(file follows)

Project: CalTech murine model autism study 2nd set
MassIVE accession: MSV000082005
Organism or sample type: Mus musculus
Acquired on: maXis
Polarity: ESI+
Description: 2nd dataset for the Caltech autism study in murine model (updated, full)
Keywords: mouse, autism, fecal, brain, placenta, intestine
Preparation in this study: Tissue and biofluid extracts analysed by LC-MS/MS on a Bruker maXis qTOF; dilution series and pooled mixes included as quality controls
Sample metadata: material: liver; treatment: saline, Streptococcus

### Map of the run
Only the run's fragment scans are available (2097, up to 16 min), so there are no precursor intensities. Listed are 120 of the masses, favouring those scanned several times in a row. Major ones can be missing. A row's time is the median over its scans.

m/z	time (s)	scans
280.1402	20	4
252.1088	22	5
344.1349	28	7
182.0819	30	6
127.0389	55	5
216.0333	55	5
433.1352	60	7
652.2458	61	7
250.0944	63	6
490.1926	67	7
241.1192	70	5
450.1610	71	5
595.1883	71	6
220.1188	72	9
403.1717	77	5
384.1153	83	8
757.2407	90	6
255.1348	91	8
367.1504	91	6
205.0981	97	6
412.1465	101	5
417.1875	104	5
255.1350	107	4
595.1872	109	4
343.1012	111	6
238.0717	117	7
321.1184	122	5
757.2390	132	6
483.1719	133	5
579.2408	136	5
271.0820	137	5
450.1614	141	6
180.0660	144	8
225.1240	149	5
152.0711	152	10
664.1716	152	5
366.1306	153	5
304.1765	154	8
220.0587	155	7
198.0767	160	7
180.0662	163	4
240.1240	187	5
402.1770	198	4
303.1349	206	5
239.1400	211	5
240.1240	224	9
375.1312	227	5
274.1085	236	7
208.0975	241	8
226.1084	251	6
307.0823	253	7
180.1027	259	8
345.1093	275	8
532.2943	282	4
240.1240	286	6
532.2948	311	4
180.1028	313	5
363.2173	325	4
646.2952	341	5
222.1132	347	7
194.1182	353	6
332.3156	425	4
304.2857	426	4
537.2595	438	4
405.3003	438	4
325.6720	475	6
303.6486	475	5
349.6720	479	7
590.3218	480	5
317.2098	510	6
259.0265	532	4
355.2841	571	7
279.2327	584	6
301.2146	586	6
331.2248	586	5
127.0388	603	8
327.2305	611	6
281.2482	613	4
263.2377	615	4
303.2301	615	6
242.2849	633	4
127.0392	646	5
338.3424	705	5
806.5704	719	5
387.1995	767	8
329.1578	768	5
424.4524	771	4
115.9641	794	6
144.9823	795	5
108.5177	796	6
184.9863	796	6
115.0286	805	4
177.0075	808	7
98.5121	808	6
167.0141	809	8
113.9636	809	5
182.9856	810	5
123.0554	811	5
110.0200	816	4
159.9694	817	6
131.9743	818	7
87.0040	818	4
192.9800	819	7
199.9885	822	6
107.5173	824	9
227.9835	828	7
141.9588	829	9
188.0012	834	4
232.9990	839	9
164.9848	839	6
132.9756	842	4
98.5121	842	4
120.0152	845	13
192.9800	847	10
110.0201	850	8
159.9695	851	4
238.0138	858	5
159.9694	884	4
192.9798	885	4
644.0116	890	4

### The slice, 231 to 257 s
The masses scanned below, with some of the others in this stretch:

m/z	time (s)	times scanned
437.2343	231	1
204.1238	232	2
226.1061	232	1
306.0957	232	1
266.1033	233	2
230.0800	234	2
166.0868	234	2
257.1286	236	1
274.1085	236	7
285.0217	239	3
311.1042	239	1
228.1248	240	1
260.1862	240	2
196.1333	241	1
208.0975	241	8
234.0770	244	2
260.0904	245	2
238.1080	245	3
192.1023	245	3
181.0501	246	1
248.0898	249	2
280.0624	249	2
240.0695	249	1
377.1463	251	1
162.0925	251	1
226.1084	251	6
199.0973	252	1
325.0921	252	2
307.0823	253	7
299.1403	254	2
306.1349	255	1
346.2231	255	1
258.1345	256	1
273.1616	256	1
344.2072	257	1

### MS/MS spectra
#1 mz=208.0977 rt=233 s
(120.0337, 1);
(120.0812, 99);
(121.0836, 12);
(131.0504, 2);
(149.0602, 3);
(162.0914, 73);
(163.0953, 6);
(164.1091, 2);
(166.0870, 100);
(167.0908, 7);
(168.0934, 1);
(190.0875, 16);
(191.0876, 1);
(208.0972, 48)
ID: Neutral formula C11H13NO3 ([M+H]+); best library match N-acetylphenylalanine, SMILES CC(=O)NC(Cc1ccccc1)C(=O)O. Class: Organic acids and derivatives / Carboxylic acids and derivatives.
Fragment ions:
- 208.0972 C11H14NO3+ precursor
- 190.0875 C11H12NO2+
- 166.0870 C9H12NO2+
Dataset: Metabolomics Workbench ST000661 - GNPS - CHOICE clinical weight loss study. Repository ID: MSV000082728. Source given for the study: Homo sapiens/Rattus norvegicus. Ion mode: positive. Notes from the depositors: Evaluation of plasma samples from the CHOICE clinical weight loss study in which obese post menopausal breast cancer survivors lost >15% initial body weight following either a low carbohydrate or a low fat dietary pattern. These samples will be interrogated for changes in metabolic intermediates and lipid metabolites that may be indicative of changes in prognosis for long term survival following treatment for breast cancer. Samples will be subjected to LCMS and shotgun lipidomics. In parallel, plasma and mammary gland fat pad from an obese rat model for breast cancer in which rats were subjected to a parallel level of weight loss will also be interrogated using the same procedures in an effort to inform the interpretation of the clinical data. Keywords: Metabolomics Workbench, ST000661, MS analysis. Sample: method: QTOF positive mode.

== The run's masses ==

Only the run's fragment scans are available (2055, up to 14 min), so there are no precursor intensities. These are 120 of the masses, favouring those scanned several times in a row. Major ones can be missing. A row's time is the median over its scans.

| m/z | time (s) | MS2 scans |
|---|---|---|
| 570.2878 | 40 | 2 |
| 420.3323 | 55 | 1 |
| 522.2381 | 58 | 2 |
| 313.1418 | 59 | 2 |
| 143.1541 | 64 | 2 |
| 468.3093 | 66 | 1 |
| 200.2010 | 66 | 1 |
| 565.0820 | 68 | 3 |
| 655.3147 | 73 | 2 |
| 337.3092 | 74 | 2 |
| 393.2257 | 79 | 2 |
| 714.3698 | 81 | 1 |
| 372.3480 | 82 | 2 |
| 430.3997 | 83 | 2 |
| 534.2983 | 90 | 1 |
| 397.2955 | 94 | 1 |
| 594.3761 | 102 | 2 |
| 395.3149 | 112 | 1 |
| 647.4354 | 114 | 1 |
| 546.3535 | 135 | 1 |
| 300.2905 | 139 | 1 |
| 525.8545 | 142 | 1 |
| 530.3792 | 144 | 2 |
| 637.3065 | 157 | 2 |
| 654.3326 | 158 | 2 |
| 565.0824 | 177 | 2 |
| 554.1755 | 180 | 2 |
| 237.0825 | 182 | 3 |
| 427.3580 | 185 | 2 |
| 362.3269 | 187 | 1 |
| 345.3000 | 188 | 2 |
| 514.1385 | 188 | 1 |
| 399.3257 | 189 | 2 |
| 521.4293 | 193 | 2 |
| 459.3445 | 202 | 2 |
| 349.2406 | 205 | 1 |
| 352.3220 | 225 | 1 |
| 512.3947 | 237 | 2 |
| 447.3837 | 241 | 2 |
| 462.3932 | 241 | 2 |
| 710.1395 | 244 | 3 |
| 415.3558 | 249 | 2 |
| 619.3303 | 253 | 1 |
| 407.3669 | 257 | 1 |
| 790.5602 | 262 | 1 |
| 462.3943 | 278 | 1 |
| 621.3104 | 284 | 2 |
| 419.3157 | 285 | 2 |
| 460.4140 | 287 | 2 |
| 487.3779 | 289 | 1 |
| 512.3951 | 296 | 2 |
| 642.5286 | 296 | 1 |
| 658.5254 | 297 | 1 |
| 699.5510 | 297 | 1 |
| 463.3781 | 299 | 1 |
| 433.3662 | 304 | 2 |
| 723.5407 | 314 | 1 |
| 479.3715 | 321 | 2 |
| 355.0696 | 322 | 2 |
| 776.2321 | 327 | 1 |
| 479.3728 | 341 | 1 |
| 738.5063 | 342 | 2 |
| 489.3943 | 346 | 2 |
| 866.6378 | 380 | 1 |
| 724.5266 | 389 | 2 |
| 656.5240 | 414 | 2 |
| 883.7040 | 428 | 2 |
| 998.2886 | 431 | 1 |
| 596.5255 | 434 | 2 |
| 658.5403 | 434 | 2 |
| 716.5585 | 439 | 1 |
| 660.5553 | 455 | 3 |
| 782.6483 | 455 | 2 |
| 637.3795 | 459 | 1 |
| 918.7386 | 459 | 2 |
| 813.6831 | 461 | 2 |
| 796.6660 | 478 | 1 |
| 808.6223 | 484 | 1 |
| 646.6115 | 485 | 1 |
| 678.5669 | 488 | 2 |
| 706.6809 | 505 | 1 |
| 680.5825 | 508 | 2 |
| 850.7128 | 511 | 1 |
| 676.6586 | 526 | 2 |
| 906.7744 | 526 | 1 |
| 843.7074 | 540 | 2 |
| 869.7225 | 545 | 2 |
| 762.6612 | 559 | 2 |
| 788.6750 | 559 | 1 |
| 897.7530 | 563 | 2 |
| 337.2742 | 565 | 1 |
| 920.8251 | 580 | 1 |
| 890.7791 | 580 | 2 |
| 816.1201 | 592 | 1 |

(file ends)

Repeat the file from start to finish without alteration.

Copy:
Project: CalTech murine model autism study 2nd set
MassIVE accession: MSV000082005
Organism or sample type: Mus musculus
Acquired on: maXis
Polarity: ESI+
Description: 2nd dataset for the Caltech autism study in murine model (updated, full)
Keywords: mouse, autism, fecal, brain, placenta, intestine
Preparation in this study: Tissue and biofluid extracts analysed by LC-MS/MS on a Bruker maXis qTOF; dilution series and pooled mixes included as quality controls
Sample metadata: material: liver; treatment: saline, Streptococcus

### Map of the run
Only the run's fragment scans are available (2097, up to 16 min), so there are no precursor intensities. Listed are 120 of the masses, favouring those scanned several times in a row. Major ones can be missing. A row's time is the median over its scans.

m/z	time (s)	scans
280.1402	20	4
252.1088	22	5
344.1349	28	7
182.0819	30	6
127.0389	55	5
216.0333	55	5
433.1352	60	7
652.2458	61	7
250.0944	63	6
490.1926	67	7
241.1192	70	5
450.1610	71	5
595.1883	71	6
220.1188	72	9
403.1717	77	5
384.1153	83	8
757.2407	90	6
255.1348	91	8
367.1504	91	6
205.0981	97	6
412.1465	101	5
417.1875	104	5
255.1350	107	4
595.1872	109	4
343.1012	111	6
238.0717	117	7
321.1184	122	5
757.2390	132	6
483.1719	133	5
579.2408	136	5
271.0820	137	5
450.1614	141	6
180.0660	144	8
225.1240	149	5
152.0711	152	10
664.1716	152	5
366.1306	153	5
304.1765	154	8
220.0587	155	7
198.0767	160	7
180.0662	163	4
240.1240	187	5
402.1770	198	4
303.1349	206	5
239.1400	211	5
240.1240	224	9
375.1312	227	5
274.1085	236	7
208.0975	241	8
226.1084	251	6
307.0823	253	7
180.1027	259	8
345.1093	275	8
532.2943	282	4
240.1240	286	6
532.2948	311	4
180.1028	313	5
363.2173	325	4
646.2952	341	5
222.1132	347	7
194.1182	353	6
332.3156	425	4
304.2857	426	4
537.2595	438	4
405.3003	438	4
325.6720	475	6
303.6486	475	5
349.6720	479	7
590.3218	480	5
317.2098	510	6
259.0265	532	4
355.2841	571	7
279.2327	584	6
301.2146	586	6
331.2248	586	5
127.0388	603	8
327.2305	611	6
281.2482	613	4
263.2377	615	4
303.2301	615	6
242.2849	633	4
127.0392	646	5
338.3424	705	5
806.5704	719	5
387.1995	767	8
329.1578	768	5
424.4524	771	4
115.9641	794	6
144.9823	795	5
108.5177	796	6
184.9863	796	6
115.0286	805	4
177.0075	808	7
98.5121	808	6
167.0141	809	8
113.9636	809	5
182.9856	810	5
123.0554	811	5
110.0200	816	4
159.9694	817	6
131.9743	818	7
87.0040	818	4
192.9800	819	7
199.9885	822	6
107.5173	824	9
227.9835	828	7
141.9588	829	9
188.0012	834	4
232.9990	839	9
164.9848	839	6
132.9756	842	4
98.5121	842	4
120.0152	845	13
192.9800	847	10
110.0201	850	8
159.9695	851	4
238.0138	858	5
159.9694	884	4
192.9798	885	4
644.0116	890	4

### The slice, 231 to 257 s
The masses scanned below, with some of the others in this stretch:

m/z	time (s)	times scanned
437.2343	231	1
204.1238	232	2
226.1061	232	1
306.0957	232	1
266.1033	233	2
230.0800	234	2
166.0868	234	2
257.1286	236	1
274.1085	236	7
285.0217	239	3
311.1042	239	1
228.1248	240	1
260.1862	240	2
196.1333	241	1
208.0975	241	8
234.0770	244	2
260.0904	245	2
238.1080	245	3
192.1023	245	3
181.0501	246	1
248.0898	249	2
280.0624	249	2
240.0695	249	1
377.1463	251	1
162.0925	251	1
226.1084	251	6
199.0973	252	1
325.0921	252	2
307.0823	253	7
299.1403	254	2
306.1349	255	1
346.2231	255	1
258.1345	256	1
273.1616	256	1
344.2072	257	1

### MS/MS spectra
#1 mz=208.0977 rt=233 s
(120.0337, 1);
(120.0812, 99);
(121.0836, 12);
(131.0504, 2);
(149.0602, 3);
(162.0914, 73);
(163.0953, 6);
(164.1091, 2);
(166.0870, 100);
(167.0908, 7);
(168.0934, 1);
(190.0875, 16);
(191.0876, 1);
(208.0972, 48)
ID: Neutral formula C11H13NO3 ([M+H]+); best library match N-acetylphenylalanine, SMILES CC(=O)NC(Cc1ccccc1)C(=O)O. Class: Organic acids and derivatives / Carboxylic acids and derivatives.
Fragment ions:
- 208.0972 C11H14NO3+ precursor
- 190.0875 C11H12NO2+
- 166.0870 C9H12NO2+
Dataset: Metabolomics Workbench ST000661 - GNPS - CHOICE clinical weight loss study. Repository ID: MSV000082728. Source given for the study: Homo sapiens/Rattus norvegicus. Ion mode: positive. Notes from the depositors: Evaluation of plasma samples from the CHOICE clinical weight loss study in which obese post menopausal breast cancer survivors lost >15% initial body weight following either a low carbohydrate or a low fat dietary pattern. These samples will be interrogated for changes in metabolic intermediates and lipid metabolites that may be indicative of changes in prognosis for long term survival following treatment for breast cancer. Samples will be subjected to LCMS and shotgun lipidomics. In parallel, plasma and mammary gland fat pad from an obese rat model for breast cancer in which rats were subjected to a parallel level of weight loss will also be interrogated using the same procedures in an effort to inform the interpretation of the clinical data. Keywords: Metabolomics Workbench, ST000661, MS analysis. Sample: method: QTOF positive mode.

== The run's masses ==

Only the run's fragment scans are available (2055, up to 14 min), so there are no precursor intensities. These are 120 of the masses, favouring those scanned several times in a row. Major ones can be missing. A row's time is the median over its scans.

| m/z | time (s) | MS2 scans |
|---|---|---|
| 570.2878 | 40 | 2 |
| 420.3323 | 55 | 1 |
| 522.2381 | 58 | 2 |
| 313.1418 | 59 | 2 |
| 143.1541 | 64 | 2 |
| 468.3093 | 66 | 1 |
| 200.2010 | 66 | 1 |
| 565.0820 | 68 | 3 |
| 655.3147 | 73 | 2 |
| 337.3092 | 74 | 2 |
| 393.2257 | 79 | 2 |
| 714.3698 | 81 | 1 |
| 372.3480 | 82 | 2 |
| 430.3997 | 83 | 2 |
| 534.2983 | 90 | 1 |
| 397.2955 | 94 | 1 |
| 594.3761 | 102 | 2 |
| 395.3149 | 112 | 1 |
| 647.4354 | 114 | 1 |
| 546.3535 | 135 | 1 |
| 300.2905 | 139 | 1 |
| 525.8545 | 142 | 1 |
| 530.3792 | 144 | 2 |
| 637.3065 | 157 | 2 |
| 654.3326 | 158 | 2 |
| 565.0824 | 177 | 2 |
| 554.1755 | 180 | 2 |
| 237.0825 | 182 | 3 |
| 427.3580 | 185 | 2 |
| 362.3269 | 187 | 1 |
| 345.3000 | 188 | 2 |
| 514.1385 | 188 | 1 |
| 399.3257 | 189 | 2 |
| 521.4293 | 193 | 2 |
| 459.3445 | 202 | 2 |
| 349.2406 | 205 | 1 |
| 352.3220 | 225 | 1 |
| 512.3947 | 237 | 2 |
| 447.3837 | 241 | 2 |
| 462.3932 | 241 | 2 |
| 710.1395 | 244 | 3 |
| 415.3558 | 249 | 2 |
| 619.3303 | 253 | 1 |
| 407.3669 | 257 | 1 |
| 790.5602 | 262 | 1 |
| 462.3943 | 278 | 1 |
| 621.3104 | 284 | 2 |
| 419.3157 | 285 | 2 |
| 460.4140 | 287 | 2 |
| 487.3779 | 289 | 1 |
| 512.3951 | 296 | 2 |
| 642.5286 | 296 | 1 |
| 658.5254 | 297 | 1 |
| 699.5510 | 297 | 1 |
| 463.3781 | 299 | 1 |
| 433.3662 | 304 | 2 |
| 723.5407 | 314 | 1 |
| 479.3715 | 321 | 2 |
| 355.0696 | 322 | 2 |
| 776.2321 | 327 | 1 |
| 479.3728 | 341 | 1 |
| 738.5063 | 342 | 2 |
| 489.3943 | 346 | 2 |
| 866.6378 | 380 | 1 |
| 724.5266 | 389 | 2 |
| 656.5240 | 414 | 2 |
| 883.7040 | 428 | 2 |
| 998.2886 | 431 | 1 |
| 596.5255 | 434 | 2 |
| 658.5403 | 434 | 2 |
| 716.5585 | 439 | 1 |
| 660.5553 | 455 | 3 |
| 782.6483 | 455 | 2 |
| 637.3795 | 459 | 1 |
| 918.7386 | 459 | 2 |
| 813.6831 | 461 | 2 |
| 796.6660 | 478 | 1 |
| 808.6223 | 484 | 1 |
| 646.6115 | 485 | 1 |
| 678.5669 | 488 | 2 |
| 706.6809 | 505 | 1 |
| 680.5825 | 508 | 2 |
| 850.7128 | 511 | 1 |
| 676.6586 | 526 | 2 |
| 906.7744 | 526 | 1 |
| 843.7074 | 540 | 2 |
| 869.7225 | 545 | 2 |
| 762.6612 | 559 | 2 |
| 788.6750 | 559 | 1 |
| 897.7530 | 563 | 2 |
| 337.2742 | 565 | 1 |
| 920.8251 | 580 | 1 |
| 890.7791 | 580 | 2 |
| 816.1201 | 592 | 1 |